Whakatane is not an idyllic place. It is a place, and there are parts of it that are picturesque but on the whole my childhood in Whakatane was more crude and rugged than the quaint views would have you believe.
And yet, along side my vivid memories of my Intermediate school peers claiming they [and I quote] ran out of condoms so just used glad wrap, or visceral stories of who-fingered-who on the stock-bank at the back of the school field, there are reminiscences of the bold primary colours and geometric shapes that distinguished the 1980’s anti-modernist design aesthetic.
Does anyone else remember the TV show Me and my Girl about a widowed father raising his tween aged daughter throughout the madness and massive hair of the 1980’s? For some reason there is an inextricable link between the style of that show and the over all aesthetic of well known New Zealand architect Roger Walker.
For those who don’t know who Roger Walker is (which I’m imagining is everyone who isn’t an architect or an older architecture nerd) he was the dude who populated this kind of building.
He also designed this wonder of the modern world: I give you Whakatane’s Teeny Tiny Airport.
As a child I remember coming to the airport was a great experience because there was a basket of lollies on the reception desk. They were supposed to be for the people who were flying, to help their ears pop, but I didn’t give a fuck. My brothers and I were all over those bastards like a rash.
And before you say it, yes it does have a little face…
I think it’s a duck wearing a hat.
I’m guessing Mr Walker was quite fond of LSD in his youth. Perhaps even finding himself inextricably imprisoned in a cupboard at a kindy, tripping balls, with nothing to sooth him but a collection of geometric blocks and a paper plate with a face draw on it.
Luckily, very little at the airport has changed. The decor is still firmly situated in the late 70’s early 80’s from which it was birthed. Amber lampshades, white painted breeze-blocks and “quirky” circular windows show their age in the nicest possible way.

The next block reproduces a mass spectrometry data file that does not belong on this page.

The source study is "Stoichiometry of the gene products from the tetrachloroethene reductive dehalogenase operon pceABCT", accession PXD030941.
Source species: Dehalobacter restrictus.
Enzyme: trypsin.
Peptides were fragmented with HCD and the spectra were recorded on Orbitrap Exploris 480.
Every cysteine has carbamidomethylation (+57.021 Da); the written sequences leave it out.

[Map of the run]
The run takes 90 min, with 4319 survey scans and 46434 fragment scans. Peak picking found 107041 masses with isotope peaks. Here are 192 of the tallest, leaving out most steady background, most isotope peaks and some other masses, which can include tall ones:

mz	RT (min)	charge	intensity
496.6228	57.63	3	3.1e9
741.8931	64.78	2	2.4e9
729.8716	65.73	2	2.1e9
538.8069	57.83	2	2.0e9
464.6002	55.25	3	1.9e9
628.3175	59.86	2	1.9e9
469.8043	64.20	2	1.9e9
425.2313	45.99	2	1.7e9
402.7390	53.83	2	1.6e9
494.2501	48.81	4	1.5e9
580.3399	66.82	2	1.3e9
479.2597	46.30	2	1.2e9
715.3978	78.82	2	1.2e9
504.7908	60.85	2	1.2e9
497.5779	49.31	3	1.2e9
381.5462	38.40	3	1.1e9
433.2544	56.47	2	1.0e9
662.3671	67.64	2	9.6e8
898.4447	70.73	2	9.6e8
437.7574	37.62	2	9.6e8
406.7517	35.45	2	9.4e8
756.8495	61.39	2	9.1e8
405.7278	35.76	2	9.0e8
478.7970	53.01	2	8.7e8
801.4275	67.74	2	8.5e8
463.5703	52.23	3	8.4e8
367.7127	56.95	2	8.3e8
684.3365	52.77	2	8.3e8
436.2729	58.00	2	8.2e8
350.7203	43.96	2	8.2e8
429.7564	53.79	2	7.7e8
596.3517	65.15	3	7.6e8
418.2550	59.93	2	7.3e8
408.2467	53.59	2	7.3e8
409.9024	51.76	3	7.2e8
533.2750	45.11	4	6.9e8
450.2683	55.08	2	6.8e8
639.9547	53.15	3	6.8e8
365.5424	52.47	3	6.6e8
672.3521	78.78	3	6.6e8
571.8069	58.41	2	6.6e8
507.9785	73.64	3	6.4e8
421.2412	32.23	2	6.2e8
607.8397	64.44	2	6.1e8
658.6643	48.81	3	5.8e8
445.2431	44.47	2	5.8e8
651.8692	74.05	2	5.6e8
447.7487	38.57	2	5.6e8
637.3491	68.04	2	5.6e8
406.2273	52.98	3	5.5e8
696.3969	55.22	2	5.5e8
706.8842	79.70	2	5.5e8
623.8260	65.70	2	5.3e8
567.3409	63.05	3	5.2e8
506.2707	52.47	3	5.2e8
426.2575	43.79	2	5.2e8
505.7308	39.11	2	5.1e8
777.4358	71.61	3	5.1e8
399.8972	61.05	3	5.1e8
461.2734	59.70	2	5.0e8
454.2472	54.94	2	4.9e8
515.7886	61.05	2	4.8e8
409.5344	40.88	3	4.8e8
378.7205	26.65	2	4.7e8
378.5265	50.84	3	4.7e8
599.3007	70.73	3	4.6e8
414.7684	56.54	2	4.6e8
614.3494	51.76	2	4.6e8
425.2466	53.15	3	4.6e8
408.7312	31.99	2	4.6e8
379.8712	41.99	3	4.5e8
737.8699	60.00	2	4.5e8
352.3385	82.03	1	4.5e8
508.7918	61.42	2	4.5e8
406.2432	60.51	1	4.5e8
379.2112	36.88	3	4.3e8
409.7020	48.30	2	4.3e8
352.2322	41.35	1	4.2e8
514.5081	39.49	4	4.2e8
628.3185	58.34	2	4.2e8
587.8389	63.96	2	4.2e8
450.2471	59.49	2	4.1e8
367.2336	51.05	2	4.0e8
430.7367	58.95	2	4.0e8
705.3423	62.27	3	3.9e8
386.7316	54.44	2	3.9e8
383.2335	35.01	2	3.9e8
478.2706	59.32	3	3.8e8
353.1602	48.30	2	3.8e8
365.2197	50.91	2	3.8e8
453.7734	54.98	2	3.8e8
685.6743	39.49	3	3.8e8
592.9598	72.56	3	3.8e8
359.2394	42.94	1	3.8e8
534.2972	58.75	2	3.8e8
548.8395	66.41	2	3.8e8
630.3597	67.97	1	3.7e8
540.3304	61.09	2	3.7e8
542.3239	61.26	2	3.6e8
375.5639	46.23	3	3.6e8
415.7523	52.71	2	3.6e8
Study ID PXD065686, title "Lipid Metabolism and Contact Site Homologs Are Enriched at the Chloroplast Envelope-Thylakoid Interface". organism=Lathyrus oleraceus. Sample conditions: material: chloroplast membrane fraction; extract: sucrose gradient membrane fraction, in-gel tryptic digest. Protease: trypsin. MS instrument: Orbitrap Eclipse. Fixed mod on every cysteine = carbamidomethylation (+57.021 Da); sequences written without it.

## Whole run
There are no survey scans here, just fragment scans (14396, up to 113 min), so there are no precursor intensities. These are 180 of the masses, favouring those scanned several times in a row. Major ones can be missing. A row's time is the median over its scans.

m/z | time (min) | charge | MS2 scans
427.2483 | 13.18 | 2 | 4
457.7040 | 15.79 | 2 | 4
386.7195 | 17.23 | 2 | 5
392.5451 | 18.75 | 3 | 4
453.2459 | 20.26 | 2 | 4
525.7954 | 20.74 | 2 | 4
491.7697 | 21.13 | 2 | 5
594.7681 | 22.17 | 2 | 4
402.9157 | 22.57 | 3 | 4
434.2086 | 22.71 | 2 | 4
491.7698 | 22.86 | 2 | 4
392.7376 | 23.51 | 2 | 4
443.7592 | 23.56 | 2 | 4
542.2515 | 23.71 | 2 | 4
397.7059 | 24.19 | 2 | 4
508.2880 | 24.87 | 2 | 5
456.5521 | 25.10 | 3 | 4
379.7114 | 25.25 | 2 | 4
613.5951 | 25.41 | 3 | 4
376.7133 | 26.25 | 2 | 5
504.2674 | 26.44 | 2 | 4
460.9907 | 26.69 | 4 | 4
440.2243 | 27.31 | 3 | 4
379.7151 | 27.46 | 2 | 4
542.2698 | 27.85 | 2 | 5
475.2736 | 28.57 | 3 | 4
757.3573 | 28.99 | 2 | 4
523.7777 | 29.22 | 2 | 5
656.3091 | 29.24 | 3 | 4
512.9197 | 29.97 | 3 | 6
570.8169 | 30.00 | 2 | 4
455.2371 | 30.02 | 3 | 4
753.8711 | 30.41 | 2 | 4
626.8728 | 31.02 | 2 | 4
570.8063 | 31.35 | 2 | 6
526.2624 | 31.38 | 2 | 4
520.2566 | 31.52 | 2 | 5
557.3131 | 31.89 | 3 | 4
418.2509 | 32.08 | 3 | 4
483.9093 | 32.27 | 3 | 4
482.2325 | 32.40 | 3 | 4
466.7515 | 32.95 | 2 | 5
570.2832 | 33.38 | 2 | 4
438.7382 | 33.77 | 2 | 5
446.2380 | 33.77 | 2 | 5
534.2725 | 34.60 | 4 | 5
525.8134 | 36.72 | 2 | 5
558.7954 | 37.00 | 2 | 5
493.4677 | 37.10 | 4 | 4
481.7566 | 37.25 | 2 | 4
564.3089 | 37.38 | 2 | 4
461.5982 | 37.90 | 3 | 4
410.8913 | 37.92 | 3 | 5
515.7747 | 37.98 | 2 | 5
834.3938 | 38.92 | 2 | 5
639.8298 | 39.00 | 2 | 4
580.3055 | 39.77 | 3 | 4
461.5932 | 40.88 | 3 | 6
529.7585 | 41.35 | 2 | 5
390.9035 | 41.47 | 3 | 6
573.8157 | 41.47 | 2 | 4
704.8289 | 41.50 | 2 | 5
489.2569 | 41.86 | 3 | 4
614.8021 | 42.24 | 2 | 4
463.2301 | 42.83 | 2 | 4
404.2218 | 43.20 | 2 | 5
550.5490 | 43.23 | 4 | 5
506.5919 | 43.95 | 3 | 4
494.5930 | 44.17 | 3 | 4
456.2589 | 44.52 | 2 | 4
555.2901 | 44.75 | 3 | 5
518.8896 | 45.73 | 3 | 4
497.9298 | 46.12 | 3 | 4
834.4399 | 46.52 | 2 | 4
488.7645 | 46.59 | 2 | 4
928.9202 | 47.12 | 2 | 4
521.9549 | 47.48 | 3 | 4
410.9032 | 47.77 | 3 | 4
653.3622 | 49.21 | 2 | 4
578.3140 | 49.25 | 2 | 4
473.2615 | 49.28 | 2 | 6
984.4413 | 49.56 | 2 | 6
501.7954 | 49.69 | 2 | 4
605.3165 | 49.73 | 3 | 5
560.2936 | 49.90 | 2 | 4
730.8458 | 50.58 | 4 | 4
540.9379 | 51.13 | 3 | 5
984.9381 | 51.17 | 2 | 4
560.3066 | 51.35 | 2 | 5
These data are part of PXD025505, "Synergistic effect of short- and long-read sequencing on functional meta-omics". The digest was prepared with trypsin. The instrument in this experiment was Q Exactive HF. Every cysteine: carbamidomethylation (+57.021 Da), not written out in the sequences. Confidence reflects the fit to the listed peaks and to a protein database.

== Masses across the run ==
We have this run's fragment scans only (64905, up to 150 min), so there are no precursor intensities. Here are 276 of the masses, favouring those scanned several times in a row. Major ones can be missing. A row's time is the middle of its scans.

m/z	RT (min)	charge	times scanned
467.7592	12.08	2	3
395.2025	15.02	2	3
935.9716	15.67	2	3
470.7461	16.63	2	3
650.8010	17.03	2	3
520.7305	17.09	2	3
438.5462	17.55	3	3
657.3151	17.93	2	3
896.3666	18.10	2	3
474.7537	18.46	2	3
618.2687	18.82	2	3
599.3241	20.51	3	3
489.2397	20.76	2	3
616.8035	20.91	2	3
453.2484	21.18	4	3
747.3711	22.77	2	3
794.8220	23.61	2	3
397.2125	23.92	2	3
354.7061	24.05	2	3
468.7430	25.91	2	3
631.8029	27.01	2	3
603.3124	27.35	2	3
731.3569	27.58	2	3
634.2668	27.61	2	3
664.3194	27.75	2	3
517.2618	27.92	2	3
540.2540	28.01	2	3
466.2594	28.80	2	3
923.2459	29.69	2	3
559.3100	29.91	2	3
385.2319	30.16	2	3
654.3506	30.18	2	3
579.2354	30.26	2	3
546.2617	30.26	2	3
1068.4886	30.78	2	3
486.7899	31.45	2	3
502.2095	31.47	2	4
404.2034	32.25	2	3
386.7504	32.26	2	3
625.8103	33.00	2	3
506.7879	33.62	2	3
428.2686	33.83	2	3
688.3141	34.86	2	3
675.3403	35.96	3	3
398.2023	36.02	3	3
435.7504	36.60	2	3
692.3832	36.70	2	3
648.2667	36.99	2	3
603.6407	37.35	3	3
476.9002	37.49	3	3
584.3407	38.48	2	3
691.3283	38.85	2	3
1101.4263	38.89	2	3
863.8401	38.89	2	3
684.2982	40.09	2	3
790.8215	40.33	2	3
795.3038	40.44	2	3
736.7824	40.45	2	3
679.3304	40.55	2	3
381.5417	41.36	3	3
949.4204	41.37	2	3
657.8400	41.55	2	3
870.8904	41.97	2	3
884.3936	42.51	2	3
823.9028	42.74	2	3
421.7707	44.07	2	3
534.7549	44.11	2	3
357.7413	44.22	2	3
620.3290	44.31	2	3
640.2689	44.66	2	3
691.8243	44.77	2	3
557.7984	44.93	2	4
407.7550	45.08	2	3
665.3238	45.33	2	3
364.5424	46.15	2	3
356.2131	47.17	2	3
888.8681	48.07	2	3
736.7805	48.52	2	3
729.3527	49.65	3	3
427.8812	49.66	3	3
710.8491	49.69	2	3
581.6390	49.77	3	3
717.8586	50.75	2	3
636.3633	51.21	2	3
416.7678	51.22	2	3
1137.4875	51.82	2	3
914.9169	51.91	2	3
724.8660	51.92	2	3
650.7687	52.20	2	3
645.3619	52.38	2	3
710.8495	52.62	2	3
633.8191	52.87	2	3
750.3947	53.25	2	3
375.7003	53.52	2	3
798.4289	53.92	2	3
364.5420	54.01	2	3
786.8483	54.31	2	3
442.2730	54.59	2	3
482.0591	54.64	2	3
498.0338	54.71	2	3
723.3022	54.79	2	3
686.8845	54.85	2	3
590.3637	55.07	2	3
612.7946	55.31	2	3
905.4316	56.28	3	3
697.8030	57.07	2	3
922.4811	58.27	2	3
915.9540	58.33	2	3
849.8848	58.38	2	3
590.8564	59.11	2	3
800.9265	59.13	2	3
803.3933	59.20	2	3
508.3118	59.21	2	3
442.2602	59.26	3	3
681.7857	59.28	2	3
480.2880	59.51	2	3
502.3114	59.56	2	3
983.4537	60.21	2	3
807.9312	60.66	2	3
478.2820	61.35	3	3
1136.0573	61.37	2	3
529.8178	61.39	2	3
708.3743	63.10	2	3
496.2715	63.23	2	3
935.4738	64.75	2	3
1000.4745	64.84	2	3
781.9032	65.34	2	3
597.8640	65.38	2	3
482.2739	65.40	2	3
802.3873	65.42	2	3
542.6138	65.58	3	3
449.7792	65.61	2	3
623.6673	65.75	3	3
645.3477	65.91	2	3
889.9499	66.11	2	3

The stairwell, which leads up to the viewing platform, has always been a favourite of mine. The terrible but fantastic look of the railings make the little kid in me smile.
I must admit that I don’t remember using the bathrooms as a child, but I know I don’t recall there being two. I’m pretty sure that they added the disability access toilet across the hall more recently to adhere to access and inclusion law.
From the look of it, this was not built to be a toilet, or even a public space. The main bathroom across the hall has retained some lovely features from the circular skylights, to the perhaps still working but a lil’ worse-for-wear radio.
Cleanliness : 6/10 It wasn’t filthy but I wouldn’t say it was very clean. It could do with a really good going over, like the grout between the terracotta tiles could do with a good water blast. I’m guessing that every year or two they just whack a new coat of budget white acrylic over any dirt in the corners rather than actually clean it. I doubt very much that the passenger turn over will ever be high enough to hire anyone other than preternaturally lazy teenagers who left school at 16 because it was “boring” only to realise they were stuck in Whakatane with no qualifications and were subject to no better job prospects than Pac’n’Save vs Farmers. Which means this little Beauty Queen will always be just a little bit grubby around the edges.
Interior : 7.5/10 Would I feel safe panicking here? Yes. The disability access loo is private enough, encased rather than a stall, and there are other loos available so I wouldn’t feel like I was putting anyone out if I had to stay there for a while. The main bathroom had 2 stalls and 1 sink, but even these were not busy so I would be ok locking the door and trying to regain my composure before attempting to people or travel again.
External : 8/10 The bathrooms are exactly where they should be, right by the entrance. As long as the building is unlocked, you’re all good to use the loo with no questions or stink eye from staff or customers.
Safety : 9/10 Whakatane isn’t free from violence, but I doubt much of the angry drunk, domestic beatery or gang related violence that we know is prevalent in the Bay of Plenty would find it’s way 10 minutes drive out of town, down a long winding road, past the golf course and into the silly world of geometric shapes and honey lacquered 2 by 4.
Snugglitude : 8/10 This place still makes me happy years after I left the Bay behind, only to visit for holidays and funerals. Visiting the airport has given me a desperate need to watch Me and my Girl, Birds of a feather, Brush Strokes or any other program you’d not choose to watch over say Ghostbusters, but you’d enjoy anyway because it’s 4pm on a Saturday afternoon, it’s raining and you want to stay in the TV room by the fire. Your Mum will let you know when your tomato soup and cheese on toast is ready, so settle into that ugly, green sofa your Granddad gave you because he was about the chuck it, and enjoy some lighthearted British merriment.
Total : 38.5/50